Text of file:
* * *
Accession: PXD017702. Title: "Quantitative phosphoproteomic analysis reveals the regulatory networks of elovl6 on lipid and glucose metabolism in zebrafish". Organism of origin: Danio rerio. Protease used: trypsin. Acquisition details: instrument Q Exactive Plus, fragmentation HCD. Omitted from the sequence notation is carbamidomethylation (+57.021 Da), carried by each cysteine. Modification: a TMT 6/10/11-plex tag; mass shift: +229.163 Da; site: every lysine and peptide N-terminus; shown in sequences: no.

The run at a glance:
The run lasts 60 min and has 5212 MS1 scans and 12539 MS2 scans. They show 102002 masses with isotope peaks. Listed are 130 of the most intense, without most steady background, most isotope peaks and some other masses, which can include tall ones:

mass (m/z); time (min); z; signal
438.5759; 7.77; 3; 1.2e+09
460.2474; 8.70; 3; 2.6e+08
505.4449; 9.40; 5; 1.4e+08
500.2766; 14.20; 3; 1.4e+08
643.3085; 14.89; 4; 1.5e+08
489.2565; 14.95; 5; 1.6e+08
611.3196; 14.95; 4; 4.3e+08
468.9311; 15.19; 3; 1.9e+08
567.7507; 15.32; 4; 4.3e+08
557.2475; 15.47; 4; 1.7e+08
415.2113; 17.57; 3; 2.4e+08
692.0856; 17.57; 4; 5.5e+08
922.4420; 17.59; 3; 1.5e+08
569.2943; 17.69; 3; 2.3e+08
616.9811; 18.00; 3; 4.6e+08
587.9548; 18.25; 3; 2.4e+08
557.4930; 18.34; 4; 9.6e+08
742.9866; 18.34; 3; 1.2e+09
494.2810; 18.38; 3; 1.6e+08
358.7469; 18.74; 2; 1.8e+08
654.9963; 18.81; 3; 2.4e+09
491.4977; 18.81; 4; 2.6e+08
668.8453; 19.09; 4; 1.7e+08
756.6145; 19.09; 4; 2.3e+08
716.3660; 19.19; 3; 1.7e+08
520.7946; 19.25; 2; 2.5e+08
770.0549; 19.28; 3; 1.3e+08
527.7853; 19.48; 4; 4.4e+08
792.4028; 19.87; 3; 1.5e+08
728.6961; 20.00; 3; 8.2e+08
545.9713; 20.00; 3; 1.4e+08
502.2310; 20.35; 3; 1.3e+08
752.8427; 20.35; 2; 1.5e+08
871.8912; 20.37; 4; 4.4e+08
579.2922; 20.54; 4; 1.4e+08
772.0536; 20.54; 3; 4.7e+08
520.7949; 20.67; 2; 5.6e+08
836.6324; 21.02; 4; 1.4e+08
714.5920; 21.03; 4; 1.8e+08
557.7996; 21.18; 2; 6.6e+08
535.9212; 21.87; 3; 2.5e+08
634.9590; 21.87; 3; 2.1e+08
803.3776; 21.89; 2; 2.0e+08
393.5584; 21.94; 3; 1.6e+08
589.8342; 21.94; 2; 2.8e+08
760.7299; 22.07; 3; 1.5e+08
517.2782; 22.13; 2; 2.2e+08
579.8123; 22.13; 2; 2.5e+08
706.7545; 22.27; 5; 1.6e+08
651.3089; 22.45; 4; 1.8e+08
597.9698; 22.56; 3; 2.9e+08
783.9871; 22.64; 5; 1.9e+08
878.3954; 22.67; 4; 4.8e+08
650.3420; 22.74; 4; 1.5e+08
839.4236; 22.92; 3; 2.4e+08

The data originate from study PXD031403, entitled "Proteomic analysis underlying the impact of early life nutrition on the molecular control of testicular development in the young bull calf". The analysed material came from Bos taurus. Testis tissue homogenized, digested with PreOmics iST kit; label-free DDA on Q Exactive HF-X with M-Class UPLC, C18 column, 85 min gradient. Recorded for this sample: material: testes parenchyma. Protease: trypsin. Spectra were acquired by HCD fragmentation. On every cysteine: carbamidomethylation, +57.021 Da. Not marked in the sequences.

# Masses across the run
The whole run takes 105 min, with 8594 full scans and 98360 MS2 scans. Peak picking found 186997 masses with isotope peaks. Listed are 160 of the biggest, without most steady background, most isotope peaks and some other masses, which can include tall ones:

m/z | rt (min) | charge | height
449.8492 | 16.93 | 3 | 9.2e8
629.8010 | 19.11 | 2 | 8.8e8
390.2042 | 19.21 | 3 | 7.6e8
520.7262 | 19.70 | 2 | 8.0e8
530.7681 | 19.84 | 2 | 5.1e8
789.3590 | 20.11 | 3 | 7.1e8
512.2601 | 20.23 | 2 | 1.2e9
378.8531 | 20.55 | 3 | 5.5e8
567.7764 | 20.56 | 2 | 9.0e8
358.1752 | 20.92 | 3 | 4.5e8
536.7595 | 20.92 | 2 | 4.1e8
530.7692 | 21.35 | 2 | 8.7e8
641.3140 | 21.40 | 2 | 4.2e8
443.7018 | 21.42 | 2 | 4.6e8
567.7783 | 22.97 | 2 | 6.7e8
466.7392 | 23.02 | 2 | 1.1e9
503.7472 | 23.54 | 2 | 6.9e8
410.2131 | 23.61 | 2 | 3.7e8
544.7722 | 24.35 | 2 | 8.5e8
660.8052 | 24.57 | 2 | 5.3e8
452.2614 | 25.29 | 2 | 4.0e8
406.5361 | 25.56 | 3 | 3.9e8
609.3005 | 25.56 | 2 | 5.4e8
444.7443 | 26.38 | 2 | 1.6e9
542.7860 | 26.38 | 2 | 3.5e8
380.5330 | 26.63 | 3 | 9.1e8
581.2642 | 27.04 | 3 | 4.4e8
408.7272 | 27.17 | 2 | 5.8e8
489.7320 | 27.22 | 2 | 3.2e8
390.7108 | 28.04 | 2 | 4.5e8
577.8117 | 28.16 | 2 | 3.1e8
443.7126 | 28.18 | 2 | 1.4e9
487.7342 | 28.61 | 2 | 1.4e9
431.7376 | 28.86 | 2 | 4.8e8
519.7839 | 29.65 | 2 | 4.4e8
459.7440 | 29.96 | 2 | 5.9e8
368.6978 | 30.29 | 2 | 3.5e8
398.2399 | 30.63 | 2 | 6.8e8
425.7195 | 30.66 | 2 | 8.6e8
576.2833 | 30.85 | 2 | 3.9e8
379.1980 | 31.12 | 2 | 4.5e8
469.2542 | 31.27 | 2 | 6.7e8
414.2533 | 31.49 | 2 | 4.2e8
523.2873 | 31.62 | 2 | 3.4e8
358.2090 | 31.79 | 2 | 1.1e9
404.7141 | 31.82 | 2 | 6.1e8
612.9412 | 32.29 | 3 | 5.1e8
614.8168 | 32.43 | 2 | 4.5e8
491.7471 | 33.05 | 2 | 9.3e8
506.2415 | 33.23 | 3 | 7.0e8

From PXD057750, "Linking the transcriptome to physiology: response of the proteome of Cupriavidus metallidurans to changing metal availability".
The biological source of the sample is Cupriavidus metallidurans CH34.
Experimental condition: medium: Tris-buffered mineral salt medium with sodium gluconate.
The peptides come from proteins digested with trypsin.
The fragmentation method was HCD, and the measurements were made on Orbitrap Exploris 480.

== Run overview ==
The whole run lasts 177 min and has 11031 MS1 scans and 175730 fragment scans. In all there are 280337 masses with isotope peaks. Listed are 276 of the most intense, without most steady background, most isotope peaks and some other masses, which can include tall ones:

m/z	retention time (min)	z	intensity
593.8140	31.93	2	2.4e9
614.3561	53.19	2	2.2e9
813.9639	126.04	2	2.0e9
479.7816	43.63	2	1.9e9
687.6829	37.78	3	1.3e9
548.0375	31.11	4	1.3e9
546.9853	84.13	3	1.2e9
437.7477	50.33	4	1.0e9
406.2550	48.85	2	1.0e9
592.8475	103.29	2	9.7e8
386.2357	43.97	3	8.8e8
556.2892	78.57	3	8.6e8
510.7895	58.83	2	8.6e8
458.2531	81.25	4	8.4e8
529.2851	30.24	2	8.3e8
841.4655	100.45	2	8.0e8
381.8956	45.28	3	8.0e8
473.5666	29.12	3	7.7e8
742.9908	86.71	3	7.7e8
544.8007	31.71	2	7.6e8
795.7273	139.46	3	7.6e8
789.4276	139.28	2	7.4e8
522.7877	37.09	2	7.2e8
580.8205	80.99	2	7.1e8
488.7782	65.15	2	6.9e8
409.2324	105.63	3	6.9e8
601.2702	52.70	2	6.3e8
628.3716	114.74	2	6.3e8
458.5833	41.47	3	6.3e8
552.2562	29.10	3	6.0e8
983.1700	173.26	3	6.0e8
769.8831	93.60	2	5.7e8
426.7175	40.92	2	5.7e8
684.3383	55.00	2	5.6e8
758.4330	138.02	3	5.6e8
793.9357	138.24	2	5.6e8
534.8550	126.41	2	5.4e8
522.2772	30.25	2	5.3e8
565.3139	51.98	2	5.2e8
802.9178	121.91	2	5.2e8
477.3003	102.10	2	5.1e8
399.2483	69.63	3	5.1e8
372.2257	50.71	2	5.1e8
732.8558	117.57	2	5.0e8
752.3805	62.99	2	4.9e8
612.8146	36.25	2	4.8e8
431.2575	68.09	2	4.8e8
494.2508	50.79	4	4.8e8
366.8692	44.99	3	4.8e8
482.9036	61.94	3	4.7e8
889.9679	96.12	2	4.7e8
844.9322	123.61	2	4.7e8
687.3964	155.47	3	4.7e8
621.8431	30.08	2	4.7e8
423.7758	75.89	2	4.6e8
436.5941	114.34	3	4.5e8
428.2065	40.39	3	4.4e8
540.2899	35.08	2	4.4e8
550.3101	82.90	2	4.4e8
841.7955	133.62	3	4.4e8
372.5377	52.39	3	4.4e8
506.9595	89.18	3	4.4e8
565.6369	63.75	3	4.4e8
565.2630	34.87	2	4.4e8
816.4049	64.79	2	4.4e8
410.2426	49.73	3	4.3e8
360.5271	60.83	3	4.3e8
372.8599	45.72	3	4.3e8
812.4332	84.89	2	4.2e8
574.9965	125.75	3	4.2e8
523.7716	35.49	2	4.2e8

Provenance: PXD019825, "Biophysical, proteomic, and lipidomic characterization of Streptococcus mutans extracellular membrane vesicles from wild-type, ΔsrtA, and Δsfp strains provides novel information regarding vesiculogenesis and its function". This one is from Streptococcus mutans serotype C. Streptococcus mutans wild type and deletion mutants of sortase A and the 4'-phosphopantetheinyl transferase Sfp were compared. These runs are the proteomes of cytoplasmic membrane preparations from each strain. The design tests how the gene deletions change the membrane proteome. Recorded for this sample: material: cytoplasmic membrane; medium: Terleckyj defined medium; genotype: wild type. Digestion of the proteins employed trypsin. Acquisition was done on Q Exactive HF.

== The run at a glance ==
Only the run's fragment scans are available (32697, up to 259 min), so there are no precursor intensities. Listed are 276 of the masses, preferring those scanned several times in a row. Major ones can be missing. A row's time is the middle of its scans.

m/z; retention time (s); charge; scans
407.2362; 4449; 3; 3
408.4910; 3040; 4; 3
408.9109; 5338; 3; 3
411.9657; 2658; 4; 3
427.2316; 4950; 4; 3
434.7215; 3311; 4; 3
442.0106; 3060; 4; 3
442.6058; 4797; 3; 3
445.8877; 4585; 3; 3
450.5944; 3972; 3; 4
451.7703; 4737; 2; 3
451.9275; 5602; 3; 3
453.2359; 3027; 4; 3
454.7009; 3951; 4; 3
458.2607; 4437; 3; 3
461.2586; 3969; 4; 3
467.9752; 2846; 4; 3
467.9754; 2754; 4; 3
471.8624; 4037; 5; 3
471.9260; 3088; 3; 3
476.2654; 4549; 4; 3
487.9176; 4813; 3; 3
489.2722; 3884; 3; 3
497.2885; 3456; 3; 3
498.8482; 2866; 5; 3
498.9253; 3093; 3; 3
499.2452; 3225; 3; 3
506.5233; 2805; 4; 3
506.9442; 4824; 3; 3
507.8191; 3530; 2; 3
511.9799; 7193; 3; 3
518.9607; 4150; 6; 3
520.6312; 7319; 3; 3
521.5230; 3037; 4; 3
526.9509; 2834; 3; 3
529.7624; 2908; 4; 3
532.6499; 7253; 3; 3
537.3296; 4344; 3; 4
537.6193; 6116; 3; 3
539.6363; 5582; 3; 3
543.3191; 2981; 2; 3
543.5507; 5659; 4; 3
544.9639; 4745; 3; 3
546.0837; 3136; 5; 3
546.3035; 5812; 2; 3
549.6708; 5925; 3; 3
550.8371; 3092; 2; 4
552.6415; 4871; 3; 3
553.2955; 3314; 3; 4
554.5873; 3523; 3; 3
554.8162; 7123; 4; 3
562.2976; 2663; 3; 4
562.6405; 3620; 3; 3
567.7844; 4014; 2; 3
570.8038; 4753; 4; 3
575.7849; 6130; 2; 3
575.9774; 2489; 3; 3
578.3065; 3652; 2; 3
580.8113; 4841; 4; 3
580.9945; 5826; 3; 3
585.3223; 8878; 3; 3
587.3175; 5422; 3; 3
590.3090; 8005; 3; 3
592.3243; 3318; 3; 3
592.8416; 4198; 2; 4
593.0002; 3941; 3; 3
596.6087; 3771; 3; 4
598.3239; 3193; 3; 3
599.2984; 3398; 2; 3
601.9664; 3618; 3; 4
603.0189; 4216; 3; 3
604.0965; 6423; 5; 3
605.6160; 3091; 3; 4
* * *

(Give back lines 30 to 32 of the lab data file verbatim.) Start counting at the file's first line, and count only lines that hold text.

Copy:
520.7946; 19.25; 2; 2.5e+08
770.0549; 19.28; 3; 1.3e+08
527.7853; 19.48; 4; 4.4e+08